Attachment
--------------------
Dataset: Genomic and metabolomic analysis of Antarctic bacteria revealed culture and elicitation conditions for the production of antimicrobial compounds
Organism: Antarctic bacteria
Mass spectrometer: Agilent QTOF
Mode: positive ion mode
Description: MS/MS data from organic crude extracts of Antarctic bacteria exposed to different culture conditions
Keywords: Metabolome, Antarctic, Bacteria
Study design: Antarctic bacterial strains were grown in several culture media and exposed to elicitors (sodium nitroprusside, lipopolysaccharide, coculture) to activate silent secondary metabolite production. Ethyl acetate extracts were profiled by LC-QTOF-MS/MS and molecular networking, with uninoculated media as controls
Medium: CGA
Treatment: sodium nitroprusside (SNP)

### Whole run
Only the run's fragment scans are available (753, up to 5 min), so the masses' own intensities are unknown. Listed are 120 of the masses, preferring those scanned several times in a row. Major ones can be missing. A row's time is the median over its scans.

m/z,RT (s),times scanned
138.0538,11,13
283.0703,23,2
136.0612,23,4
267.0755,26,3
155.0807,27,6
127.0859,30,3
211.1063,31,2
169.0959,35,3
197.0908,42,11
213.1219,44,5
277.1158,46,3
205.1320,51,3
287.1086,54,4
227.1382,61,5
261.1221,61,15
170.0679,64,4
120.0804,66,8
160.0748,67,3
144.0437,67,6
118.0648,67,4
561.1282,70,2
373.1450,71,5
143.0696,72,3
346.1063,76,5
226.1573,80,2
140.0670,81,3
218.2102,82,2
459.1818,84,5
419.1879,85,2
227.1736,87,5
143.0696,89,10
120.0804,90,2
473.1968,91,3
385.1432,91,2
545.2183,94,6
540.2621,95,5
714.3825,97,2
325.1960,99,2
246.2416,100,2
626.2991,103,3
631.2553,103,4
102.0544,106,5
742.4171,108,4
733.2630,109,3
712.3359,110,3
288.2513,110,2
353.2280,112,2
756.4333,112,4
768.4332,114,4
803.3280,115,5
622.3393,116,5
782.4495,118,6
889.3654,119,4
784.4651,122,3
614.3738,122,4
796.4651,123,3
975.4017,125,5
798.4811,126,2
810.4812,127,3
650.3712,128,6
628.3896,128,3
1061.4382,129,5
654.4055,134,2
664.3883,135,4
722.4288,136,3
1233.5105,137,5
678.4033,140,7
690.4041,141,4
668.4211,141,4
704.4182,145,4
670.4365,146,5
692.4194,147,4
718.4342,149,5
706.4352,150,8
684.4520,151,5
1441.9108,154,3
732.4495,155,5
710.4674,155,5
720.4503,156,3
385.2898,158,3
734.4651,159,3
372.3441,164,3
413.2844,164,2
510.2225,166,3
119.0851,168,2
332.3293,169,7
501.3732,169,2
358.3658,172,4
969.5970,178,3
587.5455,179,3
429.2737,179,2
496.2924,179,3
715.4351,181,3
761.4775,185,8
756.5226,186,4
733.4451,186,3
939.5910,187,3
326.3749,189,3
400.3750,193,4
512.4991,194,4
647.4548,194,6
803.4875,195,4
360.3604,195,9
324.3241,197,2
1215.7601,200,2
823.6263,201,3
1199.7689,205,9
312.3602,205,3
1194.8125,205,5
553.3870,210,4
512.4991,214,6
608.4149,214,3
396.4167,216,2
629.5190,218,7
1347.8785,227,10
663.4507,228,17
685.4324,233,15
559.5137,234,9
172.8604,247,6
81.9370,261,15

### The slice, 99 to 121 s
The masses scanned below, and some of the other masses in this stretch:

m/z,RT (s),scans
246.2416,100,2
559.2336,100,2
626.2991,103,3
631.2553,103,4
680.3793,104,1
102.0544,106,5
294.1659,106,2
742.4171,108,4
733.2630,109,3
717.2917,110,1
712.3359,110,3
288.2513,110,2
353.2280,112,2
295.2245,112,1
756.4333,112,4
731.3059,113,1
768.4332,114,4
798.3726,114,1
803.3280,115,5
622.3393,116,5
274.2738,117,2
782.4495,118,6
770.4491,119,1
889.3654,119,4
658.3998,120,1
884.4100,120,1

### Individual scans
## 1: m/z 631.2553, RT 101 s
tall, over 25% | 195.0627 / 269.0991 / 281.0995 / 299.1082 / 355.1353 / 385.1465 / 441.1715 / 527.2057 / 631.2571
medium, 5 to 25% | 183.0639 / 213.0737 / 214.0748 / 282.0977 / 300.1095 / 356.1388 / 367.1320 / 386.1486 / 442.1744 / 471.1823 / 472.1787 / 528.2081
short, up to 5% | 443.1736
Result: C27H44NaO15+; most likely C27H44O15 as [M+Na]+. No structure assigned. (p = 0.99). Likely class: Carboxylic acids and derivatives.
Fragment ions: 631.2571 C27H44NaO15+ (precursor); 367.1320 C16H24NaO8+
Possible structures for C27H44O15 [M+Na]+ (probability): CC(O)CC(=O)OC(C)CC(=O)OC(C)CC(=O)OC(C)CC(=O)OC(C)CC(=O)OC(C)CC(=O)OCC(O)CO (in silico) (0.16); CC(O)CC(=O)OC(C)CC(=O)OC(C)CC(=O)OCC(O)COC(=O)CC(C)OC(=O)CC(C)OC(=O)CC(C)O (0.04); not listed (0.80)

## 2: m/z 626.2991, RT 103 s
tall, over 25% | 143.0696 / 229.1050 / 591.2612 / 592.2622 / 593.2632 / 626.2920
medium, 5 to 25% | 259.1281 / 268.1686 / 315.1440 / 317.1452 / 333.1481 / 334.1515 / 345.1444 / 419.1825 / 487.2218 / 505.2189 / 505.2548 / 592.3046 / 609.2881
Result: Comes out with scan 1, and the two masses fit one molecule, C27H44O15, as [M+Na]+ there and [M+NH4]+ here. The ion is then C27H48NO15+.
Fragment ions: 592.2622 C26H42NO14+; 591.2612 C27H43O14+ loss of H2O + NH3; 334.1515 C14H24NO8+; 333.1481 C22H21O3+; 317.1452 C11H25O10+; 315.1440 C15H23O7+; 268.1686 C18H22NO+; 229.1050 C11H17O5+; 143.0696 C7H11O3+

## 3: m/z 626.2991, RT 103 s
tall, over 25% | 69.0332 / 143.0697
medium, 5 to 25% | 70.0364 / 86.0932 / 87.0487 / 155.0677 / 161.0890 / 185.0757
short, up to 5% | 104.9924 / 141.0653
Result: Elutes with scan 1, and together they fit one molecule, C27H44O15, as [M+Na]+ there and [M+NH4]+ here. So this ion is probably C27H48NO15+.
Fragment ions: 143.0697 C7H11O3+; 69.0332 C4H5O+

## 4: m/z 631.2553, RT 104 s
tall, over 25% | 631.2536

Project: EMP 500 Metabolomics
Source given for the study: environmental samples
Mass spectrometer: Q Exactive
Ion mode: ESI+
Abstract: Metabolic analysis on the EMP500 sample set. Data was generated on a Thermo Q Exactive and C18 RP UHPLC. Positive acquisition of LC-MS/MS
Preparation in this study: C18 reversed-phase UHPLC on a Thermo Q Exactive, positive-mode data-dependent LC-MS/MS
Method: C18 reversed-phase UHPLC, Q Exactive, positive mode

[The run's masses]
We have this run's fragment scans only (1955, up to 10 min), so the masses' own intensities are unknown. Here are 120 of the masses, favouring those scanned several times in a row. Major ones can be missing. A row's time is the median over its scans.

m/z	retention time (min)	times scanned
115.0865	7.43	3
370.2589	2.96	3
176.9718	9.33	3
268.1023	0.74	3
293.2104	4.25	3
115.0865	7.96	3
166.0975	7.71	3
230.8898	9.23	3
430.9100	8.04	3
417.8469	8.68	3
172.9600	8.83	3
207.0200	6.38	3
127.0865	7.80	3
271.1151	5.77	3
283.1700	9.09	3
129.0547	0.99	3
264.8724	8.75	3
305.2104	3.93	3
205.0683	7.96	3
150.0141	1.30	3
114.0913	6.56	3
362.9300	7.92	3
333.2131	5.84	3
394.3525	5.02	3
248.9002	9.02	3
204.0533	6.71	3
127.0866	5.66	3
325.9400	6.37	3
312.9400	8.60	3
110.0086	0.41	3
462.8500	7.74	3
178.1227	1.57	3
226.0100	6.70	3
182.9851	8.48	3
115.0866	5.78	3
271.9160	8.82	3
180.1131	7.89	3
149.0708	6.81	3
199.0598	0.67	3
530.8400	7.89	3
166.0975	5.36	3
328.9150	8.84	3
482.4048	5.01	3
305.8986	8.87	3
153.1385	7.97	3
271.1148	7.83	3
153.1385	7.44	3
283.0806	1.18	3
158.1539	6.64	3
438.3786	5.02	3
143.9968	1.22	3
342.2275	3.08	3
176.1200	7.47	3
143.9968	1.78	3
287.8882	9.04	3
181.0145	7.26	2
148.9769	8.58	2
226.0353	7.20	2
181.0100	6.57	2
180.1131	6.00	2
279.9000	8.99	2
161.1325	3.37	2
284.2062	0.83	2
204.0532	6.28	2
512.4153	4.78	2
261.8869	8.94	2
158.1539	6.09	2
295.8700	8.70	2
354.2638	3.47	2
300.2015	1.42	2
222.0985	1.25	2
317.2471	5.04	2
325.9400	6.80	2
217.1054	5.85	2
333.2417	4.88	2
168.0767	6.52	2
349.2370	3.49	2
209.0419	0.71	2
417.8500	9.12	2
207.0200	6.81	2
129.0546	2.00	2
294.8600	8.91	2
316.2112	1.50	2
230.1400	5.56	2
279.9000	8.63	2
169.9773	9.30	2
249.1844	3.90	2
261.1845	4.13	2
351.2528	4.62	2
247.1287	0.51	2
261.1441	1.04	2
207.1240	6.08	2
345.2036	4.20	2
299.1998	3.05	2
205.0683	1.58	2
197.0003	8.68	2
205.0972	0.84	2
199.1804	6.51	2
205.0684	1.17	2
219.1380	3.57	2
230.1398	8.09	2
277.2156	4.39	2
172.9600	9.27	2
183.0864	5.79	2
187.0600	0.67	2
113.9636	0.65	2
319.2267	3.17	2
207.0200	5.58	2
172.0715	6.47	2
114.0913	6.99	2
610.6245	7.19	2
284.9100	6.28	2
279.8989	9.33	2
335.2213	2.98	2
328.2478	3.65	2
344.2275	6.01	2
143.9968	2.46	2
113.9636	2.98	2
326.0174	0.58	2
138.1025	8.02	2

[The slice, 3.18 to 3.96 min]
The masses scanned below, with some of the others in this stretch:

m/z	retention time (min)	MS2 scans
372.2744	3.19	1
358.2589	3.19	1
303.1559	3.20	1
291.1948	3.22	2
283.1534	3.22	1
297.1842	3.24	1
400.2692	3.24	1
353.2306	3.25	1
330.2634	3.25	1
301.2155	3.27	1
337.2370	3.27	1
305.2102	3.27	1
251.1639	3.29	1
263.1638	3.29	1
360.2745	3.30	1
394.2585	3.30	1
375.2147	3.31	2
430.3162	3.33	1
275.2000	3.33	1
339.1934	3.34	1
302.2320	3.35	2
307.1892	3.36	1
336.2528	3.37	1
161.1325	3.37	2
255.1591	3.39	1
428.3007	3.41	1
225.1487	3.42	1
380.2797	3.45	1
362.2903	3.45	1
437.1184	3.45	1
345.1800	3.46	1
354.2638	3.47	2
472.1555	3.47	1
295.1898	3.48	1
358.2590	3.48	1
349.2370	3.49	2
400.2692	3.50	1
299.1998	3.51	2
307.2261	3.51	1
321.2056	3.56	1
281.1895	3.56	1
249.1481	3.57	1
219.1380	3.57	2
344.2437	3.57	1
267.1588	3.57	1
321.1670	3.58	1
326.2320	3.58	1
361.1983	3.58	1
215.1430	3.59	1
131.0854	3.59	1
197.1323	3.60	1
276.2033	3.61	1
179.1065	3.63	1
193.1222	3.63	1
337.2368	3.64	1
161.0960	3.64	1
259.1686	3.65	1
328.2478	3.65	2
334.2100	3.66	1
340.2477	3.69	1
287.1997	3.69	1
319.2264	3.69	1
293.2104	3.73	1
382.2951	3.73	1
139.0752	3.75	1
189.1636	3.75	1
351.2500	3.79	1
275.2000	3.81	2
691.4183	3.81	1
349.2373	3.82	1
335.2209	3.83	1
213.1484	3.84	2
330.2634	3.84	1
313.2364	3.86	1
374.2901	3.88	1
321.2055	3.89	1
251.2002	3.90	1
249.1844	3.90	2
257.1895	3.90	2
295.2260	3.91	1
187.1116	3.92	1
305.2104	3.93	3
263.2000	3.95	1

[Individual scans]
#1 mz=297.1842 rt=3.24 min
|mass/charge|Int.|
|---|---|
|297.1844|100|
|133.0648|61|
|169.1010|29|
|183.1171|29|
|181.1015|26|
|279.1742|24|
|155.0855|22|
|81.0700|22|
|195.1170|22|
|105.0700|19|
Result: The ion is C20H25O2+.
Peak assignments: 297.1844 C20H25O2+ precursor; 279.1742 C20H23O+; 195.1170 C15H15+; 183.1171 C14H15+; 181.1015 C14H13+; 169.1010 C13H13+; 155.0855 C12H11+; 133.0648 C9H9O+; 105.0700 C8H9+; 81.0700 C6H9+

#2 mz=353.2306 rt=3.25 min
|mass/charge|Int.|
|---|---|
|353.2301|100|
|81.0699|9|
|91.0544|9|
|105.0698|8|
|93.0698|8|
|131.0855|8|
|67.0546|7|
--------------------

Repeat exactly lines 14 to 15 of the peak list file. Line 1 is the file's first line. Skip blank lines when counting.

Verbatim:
283.0703,23,2
136.0612,23,4